Tuesday, 22 November 2011

Climate Clique Cladistics

When I've tried this in the past people have got upset - probably because nobody likes to be put in boxes - however let me suggest some ways forward and we'll worry about labels later.

Clearly people engaged in the discussion on climate change differ in their views in multiple ways. Some people hold opinions that are very similar to large numbers of others. Some people hold very idiosyncratic views. It would be most respectful to only ever ascribe to each individual their exact position on every aspect of the issues - but, at the same time, there is often need to talk more generally. Apart from anything else this is a political issue and an issue in which there are, or there are perceived to be, sides (and agendas and movements and factions and groupings etc).

It is also safe to assume that on many issues a person holding one view is likely (but not certain) to hold a related view. It is conceivable that a person might think that temperatures have been rising and yet believe sea-levels are falling - but that would be a hard position to rationalise and not likely to be a characteristic of a group of people.

I would suggest that we can characterise views on a small number of issues. Because we would expect much correlation between those views there could be many ways of picking a more narrow set but I'll suggest a few to start off with.

Friday, 11 November 2011

The Paranoid Style: Google versus Watts Up With That

Watts Up With That is a climate denial/skeptic/contrarian/delayer/whatever website run by weatherman Anthony Watts. It is most notable for promoting the notion that the temperature record is contaminated by poor data due to bad siting of weather station. It was also a key player in the blogosphere during 'climategate'.

However with 'climategate' more of a damp fizzle and with the surface station project a dead end WUWT is looking a bit lost.
Consequently WUWT made a sad plea for regular readers to make use of Google's "+1" service to boost WUWT profile. However there was also suggestion of a more sinister element! Google maybe (or definitely has or intends to or has plotted to) DOWNRANKED Watts Up With That!

Read more here: http://wattsupwiththat.com/2011/11/06/1-us-for-googles-sake/#comments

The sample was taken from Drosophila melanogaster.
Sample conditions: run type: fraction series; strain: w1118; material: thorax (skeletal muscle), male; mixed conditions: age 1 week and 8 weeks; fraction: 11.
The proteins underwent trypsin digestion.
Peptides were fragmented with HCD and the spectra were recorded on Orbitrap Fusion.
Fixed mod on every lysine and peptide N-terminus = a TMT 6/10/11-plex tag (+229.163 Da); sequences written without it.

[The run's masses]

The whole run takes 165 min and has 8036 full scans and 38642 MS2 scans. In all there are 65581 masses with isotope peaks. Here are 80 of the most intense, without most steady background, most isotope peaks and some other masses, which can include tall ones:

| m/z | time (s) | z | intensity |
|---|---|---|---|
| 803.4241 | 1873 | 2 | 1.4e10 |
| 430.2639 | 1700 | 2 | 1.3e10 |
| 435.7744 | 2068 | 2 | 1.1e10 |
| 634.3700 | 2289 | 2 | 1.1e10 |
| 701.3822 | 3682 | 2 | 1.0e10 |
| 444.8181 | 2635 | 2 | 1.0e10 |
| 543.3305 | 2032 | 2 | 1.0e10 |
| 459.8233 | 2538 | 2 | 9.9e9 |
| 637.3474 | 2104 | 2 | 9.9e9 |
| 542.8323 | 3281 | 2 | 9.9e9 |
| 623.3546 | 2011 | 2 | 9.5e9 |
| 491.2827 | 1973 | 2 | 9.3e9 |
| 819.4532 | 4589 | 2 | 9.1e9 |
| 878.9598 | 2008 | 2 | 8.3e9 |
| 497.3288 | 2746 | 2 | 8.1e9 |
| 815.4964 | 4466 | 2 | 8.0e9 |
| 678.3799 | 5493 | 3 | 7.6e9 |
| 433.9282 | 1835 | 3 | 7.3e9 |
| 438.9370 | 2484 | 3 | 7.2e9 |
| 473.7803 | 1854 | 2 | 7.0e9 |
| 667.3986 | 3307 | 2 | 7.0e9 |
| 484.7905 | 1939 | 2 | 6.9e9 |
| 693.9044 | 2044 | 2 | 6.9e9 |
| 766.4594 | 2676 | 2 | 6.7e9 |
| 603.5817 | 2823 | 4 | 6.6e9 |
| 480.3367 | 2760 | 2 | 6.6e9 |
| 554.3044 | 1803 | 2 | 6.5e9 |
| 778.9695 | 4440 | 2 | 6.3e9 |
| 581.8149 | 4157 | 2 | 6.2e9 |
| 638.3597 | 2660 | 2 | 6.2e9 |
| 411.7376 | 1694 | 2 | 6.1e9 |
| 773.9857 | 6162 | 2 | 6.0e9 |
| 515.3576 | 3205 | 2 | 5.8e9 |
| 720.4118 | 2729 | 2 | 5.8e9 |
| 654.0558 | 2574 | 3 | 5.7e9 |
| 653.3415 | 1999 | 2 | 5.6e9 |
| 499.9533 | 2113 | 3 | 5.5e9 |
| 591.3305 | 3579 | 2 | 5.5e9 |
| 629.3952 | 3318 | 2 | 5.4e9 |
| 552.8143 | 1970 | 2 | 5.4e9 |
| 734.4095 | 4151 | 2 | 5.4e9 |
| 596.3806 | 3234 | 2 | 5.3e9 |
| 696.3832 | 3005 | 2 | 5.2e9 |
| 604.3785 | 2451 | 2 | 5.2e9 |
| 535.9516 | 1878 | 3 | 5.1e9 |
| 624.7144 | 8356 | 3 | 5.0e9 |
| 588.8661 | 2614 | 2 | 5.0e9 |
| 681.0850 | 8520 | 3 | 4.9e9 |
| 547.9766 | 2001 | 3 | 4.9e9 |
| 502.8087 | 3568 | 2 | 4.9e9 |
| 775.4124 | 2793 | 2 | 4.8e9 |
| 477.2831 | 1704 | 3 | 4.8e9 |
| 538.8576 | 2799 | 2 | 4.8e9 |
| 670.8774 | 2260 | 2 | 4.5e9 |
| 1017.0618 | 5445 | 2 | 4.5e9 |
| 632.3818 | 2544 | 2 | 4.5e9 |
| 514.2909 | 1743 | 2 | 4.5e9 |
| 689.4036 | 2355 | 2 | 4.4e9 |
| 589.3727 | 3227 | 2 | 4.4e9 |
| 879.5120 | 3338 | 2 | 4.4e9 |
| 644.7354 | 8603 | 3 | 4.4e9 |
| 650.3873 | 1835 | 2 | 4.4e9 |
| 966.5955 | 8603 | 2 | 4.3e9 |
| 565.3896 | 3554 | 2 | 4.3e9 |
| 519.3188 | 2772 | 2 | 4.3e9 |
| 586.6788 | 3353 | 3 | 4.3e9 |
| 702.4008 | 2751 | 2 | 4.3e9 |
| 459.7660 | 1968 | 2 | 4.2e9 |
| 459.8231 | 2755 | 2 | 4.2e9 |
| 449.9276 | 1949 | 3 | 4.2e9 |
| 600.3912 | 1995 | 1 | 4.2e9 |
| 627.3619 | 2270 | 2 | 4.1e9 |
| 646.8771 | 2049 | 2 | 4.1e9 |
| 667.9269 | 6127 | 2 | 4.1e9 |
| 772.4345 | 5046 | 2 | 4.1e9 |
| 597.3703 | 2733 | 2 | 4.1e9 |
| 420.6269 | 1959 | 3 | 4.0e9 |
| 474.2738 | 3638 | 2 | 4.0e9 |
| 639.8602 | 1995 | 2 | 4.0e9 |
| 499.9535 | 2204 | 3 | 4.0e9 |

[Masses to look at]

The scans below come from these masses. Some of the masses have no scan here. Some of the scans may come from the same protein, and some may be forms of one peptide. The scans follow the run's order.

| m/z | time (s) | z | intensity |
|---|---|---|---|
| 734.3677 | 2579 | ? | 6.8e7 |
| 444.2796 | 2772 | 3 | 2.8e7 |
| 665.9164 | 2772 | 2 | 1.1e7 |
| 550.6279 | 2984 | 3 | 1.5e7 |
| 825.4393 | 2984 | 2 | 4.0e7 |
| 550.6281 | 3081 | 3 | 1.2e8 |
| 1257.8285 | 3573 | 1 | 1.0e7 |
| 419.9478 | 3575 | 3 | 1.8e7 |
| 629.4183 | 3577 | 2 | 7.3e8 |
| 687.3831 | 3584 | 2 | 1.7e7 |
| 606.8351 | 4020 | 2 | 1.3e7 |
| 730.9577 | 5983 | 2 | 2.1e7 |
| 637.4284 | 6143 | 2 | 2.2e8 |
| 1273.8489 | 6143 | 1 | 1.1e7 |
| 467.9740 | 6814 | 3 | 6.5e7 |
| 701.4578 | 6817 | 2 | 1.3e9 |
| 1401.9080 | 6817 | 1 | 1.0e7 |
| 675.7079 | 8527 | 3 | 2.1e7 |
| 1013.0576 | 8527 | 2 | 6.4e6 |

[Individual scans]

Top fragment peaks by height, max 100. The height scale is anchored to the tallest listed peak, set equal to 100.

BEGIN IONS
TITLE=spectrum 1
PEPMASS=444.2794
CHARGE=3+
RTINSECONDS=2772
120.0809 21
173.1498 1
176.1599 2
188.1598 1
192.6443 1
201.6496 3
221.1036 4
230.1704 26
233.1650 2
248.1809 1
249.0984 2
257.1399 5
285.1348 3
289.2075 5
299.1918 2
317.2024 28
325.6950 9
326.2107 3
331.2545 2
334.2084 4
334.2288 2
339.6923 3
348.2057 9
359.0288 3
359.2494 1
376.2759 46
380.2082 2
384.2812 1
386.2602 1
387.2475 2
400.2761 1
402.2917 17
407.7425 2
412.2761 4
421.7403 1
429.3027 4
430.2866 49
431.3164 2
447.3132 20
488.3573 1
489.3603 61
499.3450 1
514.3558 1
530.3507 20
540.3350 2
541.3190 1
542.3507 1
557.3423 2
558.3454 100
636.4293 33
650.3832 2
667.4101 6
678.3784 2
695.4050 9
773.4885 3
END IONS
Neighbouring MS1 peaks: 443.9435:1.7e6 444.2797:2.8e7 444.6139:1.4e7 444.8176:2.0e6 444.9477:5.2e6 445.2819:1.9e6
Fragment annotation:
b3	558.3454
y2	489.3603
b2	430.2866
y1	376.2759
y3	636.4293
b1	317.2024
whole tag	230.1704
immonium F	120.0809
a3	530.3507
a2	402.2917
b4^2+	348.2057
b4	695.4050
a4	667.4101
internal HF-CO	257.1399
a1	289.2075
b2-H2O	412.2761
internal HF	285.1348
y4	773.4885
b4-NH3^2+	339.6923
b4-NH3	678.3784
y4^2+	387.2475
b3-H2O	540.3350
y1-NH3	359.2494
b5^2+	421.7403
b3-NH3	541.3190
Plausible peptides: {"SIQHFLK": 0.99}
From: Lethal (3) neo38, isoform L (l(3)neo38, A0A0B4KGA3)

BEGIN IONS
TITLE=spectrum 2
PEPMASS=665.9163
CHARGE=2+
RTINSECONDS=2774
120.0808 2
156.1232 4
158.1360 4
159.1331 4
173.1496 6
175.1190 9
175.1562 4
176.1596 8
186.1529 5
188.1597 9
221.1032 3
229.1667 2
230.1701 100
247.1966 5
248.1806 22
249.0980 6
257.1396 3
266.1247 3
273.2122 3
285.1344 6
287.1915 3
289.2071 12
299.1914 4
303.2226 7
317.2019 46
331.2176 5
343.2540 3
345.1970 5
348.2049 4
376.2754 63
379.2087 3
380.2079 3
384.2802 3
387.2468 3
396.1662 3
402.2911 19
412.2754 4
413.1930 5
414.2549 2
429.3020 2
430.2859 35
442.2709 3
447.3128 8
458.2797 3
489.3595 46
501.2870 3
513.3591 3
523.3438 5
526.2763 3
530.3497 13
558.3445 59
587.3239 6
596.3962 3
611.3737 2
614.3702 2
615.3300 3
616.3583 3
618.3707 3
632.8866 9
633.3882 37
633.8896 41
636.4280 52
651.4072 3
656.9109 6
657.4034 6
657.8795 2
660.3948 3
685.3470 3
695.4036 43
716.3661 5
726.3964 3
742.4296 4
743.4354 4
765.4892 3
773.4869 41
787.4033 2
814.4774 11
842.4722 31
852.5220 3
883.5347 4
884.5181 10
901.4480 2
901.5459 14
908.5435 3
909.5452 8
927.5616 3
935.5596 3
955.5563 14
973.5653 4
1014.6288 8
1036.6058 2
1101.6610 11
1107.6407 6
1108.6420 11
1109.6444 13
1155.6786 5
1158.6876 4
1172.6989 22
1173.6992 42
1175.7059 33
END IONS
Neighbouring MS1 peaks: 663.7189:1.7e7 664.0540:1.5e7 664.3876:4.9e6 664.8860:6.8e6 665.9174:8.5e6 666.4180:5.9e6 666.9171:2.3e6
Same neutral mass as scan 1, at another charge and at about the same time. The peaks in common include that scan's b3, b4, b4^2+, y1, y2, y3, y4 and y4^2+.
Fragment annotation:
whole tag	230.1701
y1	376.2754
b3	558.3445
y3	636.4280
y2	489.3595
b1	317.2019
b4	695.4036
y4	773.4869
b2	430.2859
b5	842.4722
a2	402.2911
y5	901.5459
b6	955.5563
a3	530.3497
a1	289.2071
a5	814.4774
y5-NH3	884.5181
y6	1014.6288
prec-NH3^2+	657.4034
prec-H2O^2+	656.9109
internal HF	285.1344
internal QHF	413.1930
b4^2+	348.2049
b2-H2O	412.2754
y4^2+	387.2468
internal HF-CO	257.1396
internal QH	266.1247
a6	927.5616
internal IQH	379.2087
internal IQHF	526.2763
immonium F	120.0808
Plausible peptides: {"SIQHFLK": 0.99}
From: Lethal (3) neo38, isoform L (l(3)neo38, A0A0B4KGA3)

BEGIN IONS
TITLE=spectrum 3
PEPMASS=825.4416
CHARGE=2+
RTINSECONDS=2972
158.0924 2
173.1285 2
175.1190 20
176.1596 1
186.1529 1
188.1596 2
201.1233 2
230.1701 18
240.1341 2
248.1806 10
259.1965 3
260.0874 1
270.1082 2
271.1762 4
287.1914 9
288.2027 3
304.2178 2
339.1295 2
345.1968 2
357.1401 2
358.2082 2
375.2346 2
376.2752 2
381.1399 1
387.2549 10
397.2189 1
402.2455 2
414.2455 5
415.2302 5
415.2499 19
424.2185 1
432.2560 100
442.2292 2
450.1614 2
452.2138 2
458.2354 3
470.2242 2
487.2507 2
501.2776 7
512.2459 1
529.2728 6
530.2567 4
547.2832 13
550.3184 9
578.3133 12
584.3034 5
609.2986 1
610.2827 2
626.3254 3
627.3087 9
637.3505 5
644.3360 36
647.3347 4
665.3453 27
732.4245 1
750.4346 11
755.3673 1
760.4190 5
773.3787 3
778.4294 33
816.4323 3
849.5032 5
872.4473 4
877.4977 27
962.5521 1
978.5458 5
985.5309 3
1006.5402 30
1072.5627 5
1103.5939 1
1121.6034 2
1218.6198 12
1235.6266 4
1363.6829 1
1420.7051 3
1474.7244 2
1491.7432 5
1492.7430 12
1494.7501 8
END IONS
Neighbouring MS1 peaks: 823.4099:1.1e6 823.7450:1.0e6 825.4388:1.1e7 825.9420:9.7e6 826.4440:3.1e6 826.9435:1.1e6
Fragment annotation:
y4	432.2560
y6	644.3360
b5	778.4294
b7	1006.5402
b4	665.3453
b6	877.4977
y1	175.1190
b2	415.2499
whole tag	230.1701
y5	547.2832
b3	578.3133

It is, of course, utter rubbish but that hasn't stopped the commentators at WUWT digging deeper into more furious persecution fantasies. Many have proudly announced they would now only use Microsoft's rival search engine Bing - this despite people pointing out that WUWT doesn't rank any higher on Bing than Google.

The Centrist fallacy

Question: what does economist and NYTimes columnist Paul Krugman and British rightwing wingnuts have in common? While you are thinking, consider something else.

There is a truism about that somehow the centre of politics is the most sensible place to be. It is an ancient idea going back in Western civilisation at least to Aristotle. Clealry, sot it would seem, the proposals of the right and the left are too extreme, too radical, pushing society too quickly or too conservative and holding it back. At times of political polarisation wise heads pine for somesort of centrist compromise (never mind that one side in the polarised debate mya have once been that centrist compromise).

But is the centre always right? OK that is really just a strawman argument - everybody is wrong sometimes. The advantage of the centre over the left and right is that by seeking consensus and compromise it avoids extreme and dangerous policies. Consequently even if the centre is wrong it is never dangerously wrong.

that tale isn't true.
right now in Europe a great morality fable is playing out - the fable is called "the European single currency" and the moral of the tale is that centre can be as wrong as left and right.
The Euro seemed like a great idea. It was radical but not THAT radical - after all the USA has a single economy and a single currency. It was niether a particulalry leftwing proposal nor a rightwing one - but it was one loved by moderate parties in the big European nations (except the UK). It was a classic compromise - rather than a Europe choosing between dominance of the franc or the deustchmark, it would have a currency that was both and niether. It was both a bit of boost to the power of a central state but also a boost to a free-market economy. Most of all it was conventional wisdom and conventional wisdom is a powerful think.

The UK didn't join the euro. This was lucky for everybody. If it had, then when the GFC hit the UK (and with the UK's huge financial sector it hit the UK badly) the euro wasn't dragged down with the UK economy. Now though, the shoe is on the other foot - and the UK is partially insulated by the economic unraveling of Greece and Italy because the UK isn't in the Euro.

But why didn't the UK join? There are lots of reasons. It would be nice to think it was because some clear headed economists were rightfully questioning the conventional wisdom of how great a single currency would be (for example Paul Krugman). However the real reason was because of wingnut, nationalistic conservatives who have been relentlessy pushing an anti-European agenda in the UK. I have no doubt that must of the 'eurosceptic' wing of British conservatism are nuttier than fruitcake and indulge in a particularly potent brew of populism, paranoia and nationalism. Faced with slightly derange opposition joining the euro would have been a step to far for Britain's moderates. Which, in the end, was good news for everybody.